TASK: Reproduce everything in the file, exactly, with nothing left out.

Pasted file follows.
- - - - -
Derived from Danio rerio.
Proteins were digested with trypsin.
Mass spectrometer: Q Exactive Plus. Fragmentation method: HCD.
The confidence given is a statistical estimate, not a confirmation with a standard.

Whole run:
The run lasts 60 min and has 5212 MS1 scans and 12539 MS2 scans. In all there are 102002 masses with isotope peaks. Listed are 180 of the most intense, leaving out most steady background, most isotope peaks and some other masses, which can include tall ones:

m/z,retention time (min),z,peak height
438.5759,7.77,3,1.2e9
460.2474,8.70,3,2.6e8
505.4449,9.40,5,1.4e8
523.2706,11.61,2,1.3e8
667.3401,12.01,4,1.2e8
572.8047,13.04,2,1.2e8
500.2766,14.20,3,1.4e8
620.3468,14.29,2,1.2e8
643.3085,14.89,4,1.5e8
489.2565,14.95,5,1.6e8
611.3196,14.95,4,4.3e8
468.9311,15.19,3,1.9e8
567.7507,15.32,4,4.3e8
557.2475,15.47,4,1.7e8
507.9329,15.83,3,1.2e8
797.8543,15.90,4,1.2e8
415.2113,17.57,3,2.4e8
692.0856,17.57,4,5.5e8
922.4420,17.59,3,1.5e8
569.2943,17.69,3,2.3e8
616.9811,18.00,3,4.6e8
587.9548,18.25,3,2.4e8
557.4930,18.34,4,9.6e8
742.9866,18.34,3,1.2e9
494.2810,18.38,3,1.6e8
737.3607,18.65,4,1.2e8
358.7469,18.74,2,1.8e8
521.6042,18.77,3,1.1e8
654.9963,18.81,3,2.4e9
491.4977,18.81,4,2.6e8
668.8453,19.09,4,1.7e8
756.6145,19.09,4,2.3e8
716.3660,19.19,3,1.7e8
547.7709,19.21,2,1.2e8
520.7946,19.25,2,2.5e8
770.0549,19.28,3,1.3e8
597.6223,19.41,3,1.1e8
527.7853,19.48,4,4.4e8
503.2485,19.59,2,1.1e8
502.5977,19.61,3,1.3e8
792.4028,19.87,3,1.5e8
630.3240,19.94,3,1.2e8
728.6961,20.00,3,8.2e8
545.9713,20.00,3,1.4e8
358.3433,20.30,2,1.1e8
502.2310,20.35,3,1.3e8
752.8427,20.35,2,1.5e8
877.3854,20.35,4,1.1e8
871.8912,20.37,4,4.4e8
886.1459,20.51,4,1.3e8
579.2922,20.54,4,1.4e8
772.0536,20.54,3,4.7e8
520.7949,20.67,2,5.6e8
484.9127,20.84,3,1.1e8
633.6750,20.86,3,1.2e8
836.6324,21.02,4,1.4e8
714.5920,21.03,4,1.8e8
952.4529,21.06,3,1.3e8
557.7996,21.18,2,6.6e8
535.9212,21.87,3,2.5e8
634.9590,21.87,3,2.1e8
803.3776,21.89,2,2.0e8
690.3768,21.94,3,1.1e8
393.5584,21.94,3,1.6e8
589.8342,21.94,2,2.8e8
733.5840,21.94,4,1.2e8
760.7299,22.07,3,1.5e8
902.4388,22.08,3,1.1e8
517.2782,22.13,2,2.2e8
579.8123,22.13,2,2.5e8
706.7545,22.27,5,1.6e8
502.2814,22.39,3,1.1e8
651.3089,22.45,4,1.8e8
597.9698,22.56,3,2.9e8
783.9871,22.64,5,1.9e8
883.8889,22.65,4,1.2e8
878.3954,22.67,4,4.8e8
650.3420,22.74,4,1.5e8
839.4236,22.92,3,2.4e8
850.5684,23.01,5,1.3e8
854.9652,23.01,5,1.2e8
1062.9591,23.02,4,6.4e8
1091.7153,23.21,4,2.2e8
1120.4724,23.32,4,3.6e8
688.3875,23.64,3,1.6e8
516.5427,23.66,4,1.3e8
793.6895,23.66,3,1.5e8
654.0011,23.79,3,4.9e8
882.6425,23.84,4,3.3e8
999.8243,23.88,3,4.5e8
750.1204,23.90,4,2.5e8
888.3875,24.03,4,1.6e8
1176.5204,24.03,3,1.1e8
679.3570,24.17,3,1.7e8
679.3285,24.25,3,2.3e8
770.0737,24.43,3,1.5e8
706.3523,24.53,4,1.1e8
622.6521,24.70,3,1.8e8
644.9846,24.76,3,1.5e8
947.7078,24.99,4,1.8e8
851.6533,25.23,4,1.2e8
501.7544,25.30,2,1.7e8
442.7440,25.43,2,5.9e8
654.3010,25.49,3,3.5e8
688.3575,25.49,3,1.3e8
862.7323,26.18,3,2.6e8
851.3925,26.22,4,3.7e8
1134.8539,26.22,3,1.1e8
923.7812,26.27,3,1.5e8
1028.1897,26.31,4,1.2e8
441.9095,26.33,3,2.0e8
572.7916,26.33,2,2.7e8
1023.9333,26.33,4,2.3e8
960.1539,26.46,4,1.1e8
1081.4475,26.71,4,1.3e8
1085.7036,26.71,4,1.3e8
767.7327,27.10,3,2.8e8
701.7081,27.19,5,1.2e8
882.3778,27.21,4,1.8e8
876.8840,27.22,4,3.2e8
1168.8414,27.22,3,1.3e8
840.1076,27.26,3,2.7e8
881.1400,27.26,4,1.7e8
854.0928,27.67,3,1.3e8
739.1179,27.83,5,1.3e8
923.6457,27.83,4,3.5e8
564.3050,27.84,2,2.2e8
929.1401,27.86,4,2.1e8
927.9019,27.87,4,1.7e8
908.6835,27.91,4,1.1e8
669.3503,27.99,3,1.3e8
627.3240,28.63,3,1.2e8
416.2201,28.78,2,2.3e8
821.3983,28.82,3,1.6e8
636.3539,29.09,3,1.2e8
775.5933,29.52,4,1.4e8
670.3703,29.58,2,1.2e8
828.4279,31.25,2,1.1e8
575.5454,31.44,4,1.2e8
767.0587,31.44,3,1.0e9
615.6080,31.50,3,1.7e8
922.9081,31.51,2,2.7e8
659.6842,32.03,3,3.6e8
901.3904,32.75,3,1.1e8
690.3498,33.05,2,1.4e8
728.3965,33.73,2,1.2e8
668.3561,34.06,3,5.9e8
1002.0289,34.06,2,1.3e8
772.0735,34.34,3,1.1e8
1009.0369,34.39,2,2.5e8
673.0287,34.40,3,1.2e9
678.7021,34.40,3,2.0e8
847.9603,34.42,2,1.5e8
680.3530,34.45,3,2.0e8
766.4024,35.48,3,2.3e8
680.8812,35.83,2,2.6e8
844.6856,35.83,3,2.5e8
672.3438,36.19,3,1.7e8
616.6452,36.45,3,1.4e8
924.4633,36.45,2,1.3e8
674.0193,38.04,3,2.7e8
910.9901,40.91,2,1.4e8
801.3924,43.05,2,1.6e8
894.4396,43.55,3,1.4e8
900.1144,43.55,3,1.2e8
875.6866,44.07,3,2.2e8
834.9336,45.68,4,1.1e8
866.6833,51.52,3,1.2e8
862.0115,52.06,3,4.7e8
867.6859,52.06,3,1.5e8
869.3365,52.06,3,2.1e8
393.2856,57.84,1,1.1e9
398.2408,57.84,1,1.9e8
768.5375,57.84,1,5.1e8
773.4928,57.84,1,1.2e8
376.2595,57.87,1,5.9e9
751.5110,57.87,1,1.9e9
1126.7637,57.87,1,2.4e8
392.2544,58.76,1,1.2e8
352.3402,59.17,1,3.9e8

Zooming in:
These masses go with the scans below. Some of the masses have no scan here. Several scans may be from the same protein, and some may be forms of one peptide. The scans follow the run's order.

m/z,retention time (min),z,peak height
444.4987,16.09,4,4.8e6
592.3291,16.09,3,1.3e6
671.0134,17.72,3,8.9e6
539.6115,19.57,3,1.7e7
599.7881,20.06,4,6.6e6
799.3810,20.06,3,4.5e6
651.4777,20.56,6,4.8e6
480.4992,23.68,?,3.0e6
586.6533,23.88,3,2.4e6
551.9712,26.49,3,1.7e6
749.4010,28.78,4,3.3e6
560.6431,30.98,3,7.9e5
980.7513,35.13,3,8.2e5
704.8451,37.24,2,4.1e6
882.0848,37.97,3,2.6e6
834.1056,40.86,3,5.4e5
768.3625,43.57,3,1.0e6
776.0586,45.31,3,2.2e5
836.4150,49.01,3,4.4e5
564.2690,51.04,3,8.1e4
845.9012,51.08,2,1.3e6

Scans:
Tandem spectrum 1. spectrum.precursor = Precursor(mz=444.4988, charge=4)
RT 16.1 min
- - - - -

Derived from Danio rerio.
Proteins were digested with trypsin.
Mass spectrometer: Q Exactive Plus. Fragmentation method: HCD.
The confidence given is a statistical estimate, not a confirmation with a standard.

Whole run:
The run lasts 60 min and has 5212 MS1 scans and 12539 MS2 scans. In all there are 102002 masses with isotope peaks. Listed are 180 of the most intense, leaving out most steady background, most isotope peaks and some other masses, which can include tall ones:

m/z,retention time (min),z,peak height
438.5759,7.77,3,1.2e9
460.2474,8.70,3,2.6e8
505.4449,9.40,5,1.4e8
523.2706,11.61,2,1.3e8
667.3401,12.01,4,1.2e8
572.8047,13.04,2,1.2e8
500.2766,14.20,3,1.4e8
620.3468,14.29,2,1.2e8
643.3085,14.89,4,1.5e8
489.2565,14.95,5,1.6e8
611.3196,14.95,4,4.3e8
468.9311,15.19,3,1.9e8
567.7507,15.32,4,4.3e8
557.2475,15.47,4,1.7e8
507.9329,15.83,3,1.2e8
797.8543,15.90,4,1.2e8
415.2113,17.57,3,2.4e8
692.0856,17.57,4,5.5e8
922.4420,17.59,3,1.5e8
569.2943,17.69,3,2.3e8
616.9811,18.00,3,4.6e8
587.9548,18.25,3,2.4e8
557.4930,18.34,4,9.6e8
742.9866,18.34,3,1.2e9
494.2810,18.38,3,1.6e8
737.3607,18.65,4,1.2e8
358.7469,18.74,2,1.8e8
521.6042,18.77,3,1.1e8
654.9963,18.81,3,2.4e9
491.4977,18.81,4,2.6e8
668.8453,19.09,4,1.7e8
756.6145,19.09,4,2.3e8
716.3660,19.19,3,1.7e8
547.7709,19.21,2,1.2e8
520.7946,19.25,2,2.5e8
770.0549,19.28,3,1.3e8
597.6223,19.41,3,1.1e8
527.7853,19.48,4,4.4e8
503.2485,19.59,2,1.1e8
502.5977,19.61,3,1.3e8
792.4028,19.87,3,1.5e8
630.3240,19.94,3,1.2e8
728.6961,20.00,3,8.2e8
545.9713,20.00,3,1.4e8
358.3433,20.30,2,1.1e8
502.2310,20.35,3,1.3e8
752.8427,20.35,2,1.5e8
877.3854,20.35,4,1.1e8
871.8912,20.37,4,4.4e8
886.1459,20.51,4,1.3e8
579.2922,20.54,4,1.4e8
772.0536,20.54,3,4.7e8
520.7949,20.67,2,5.6e8
484.9127,20.84,3,1.1e8
633.6750,20.86,3,1.2e8
836.6324,21.02,4,1.4e8
714.5920,21.03,4,1.8e8
952.4529,21.06,3,1.3e8
557.7996,21.18,2,6.6e8
535.9212,21.87,3,2.5e8
634.9590,21.87,3,2.1e8
803.3776,21.89,2,2.0e8
690.3768,21.94,3,1.1e8
393.5584,21.94,3,1.6e8
589.8342,21.94,2,2.8e8
733.5840,21.94,4,1.2e8
760.7299,22.07,3,1.5e8
902.4388,22.08,3,1.1e8
517.2782,22.13,2,2.2e8
579.8123,22.13,2,2.5e8
706.7545,22.27,5,1.6e8
502.2814,22.39,3,1.1e8
651.3089,22.45,4,1.8e8
597.9698,22.56,3,2.9e8
783.9871,22.64,5,1.9e8
883.8889,22.65,4,1.2e8
878.3954,22.67,4,4.8e8
650.3420,22.74,4,1.5e8
839.4236,22.92,3,2.4e8
850.5684,23.01,5,1.3e8
854.9652,23.01,5,1.2e8
1062.9591,23.02,4,6.4e8
1091.7153,23.21,4,2.2e8
1120.4724,23.32,4,3.6e8
688.3875,23.64,3,1.6e8
516.5427,23.66,4,1.3e8
793.6895,23.66,3,1.5e8
654.0011,23.79,3,4.9e8
882.6425,23.84,4,3.3e8
999.8243,23.88,3,4.5e8
750.1204,23.90,4,2.5e8
888.3875,24.03,4,1.6e8
1176.5204,24.03,3,1.1e8
679.3570,24.17,3,1.7e8
679.3285,24.25,3,2.3e8
770.0737,24.43,3,1.5e8
706.3523,24.53,4,1.1e8
622.6521,24.70,3,1.8e8
644.9846,24.76,3,1.5e8
947.7078,24.99,4,1.8e8
851.6533,25.23,4,1.2e8
501.7544,25.30,2,1.7e8
442.7440,25.43,2,5.9e8
654.3010,25.49,3,3.5e8
688.3575,25.49,3,1.3e8
862.7323,26.18,3,2.6e8
851.3925,26.22,4,3.7e8
1134.8539,26.22,3,1.1e8
923.7812,26.27,3,1.5e8
1028.1897,26.31,4,1.2e8
441.9095,26.33,3,2.0e8
572.7916,26.33,2,2.7e8
1023.9333,26.33,4,2.3e8
960.1539,26.46,4,1.1e8
1081.4475,26.71,4,1.3e8
1085.7036,26.71,4,1.3e8
767.7327,27.10,3,2.8e8
701.7081,27.19,5,1.2e8
882.3778,27.21,4,1.8e8
876.8840,27.22,4,3.2e8
1168.8414,27.22,3,1.3e8
840.1076,27.26,3,2.7e8
881.1400,27.26,4,1.7e8
854.0928,27.67,3,1.3e8
739.1179,27.83,5,1.3e8
923.6457,27.83,4,3.5e8
564.3050,27.84,2,2.2e8
929.1401,27.86,4,2.1e8
927.9019,27.87,4,1.7e8
908.6835,27.91,4,1.1e8
669.3503,27.99,3,1.3e8
627.3240,28.63,3,1.2e8
416.2201,28.78,2,2.3e8
821.3983,28.82,3,1.6e8
636.3539,29.09,3,1.2e8
775.5933,29.52,4,1.4e8
670.3703,29.58,2,1.2e8
828.4279,31.25,2,1.1e8
575.5454,31.44,4,1.2e8
767.0587,31.44,3,1.0e9
615.6080,31.50,3,1.7e8
922.9081,31.51,2,2.7e8
659.6842,32.03,3,3.6e8
901.3904,32.75,3,1.1e8
690.3498,33.05,2,1.4e8
728.3965,33.73,2,1.2e8
668.3561,34.06,3,5.9e8
1002.0289,34.06,2,1.3e8
772.0735,34.34,3,1.1e8
1009.0369,34.39,2,2.5e8
673.0287,34.40,3,1.2e9
678.7021,34.40,3,2.0e8
847.9603,34.42,2,1.5e8
680.3530,34.45,3,2.0e8
766.4024,35.48,3,2.3e8
680.8812,35.83,2,2.6e8
844.6856,35.83,3,2.5e8
672.3438,36.19,3,1.7e8
616.6452,36.45,3,1.4e8
924.4633,36.45,2,1.3e8
674.0193,38.04,3,2.7e8
910.9901,40.91,2,1.4e8
801.3924,43.05,2,1.6e8
894.4396,43.55,3,1.4e8
900.1144,43.55,3,1.2e8
875.6866,44.07,3,2.2e8
834.9336,45.68,4,1.1e8
866.6833,51.52,3,1.2e8
862.0115,52.06,3,4.7e8
867.6859,52.06,3,1.5e8
869.3365,52.06,3,2.1e8
393.2856,57.84,1,1.1e9
398.2408,57.84,1,1.9e8
768.5375,57.84,1,5.1e8
773.4928,57.84,1,1.2e8
376.2595,57.87,1,5.9e9
751.5110,57.87,1,1.9e9
1126.7637,57.87,1,2.4e8
392.2544,58.76,1,1.2e8
352.3402,59.17,1,3.9e8

Zooming in:
These masses go with the scans below. Some of the masses have no scan here. Several scans may be from the same protein, and some may be forms of one peptide. The scans follow the run's order.

m/z,retention time (min),z,peak height
444.4987,16.09,4,4.8e6
592.3291,16.09,3,1.3e6
671.0134,17.72,3,8.9e6
539.6115,19.57,3,1.7e7
599.7881,20.06,4,6.6e6
799.3810,20.06,3,4.5e6
651.4777,20.56,6,4.8e6
480.4992,23.68,?,3.0e6
586.6533,23.88,3,2.4e6
551.9712,26.49,3,1.7e6
749.4010,28.78,4,3.3e6
560.6431,30.98,3,7.9e5
980.7513,35.13,3,8.2e5
704.8451,37.24,2,4.1e6
882.0848,37.97,3,2.6e6
834.1056,40.86,3,5.4e5
768.3625,43.57,3,1.0e6
776.0586,45.31,3,2.2e5
836.4150,49.01,3,4.4e5
564.2690,51.04,3,8.1e4
845.9012,51.08,2,1.3e6

Scans:
Tandem spectrum 1. spectrum.precursor = Precursor(mz=444.4988, charge=4)
RT 16.1 min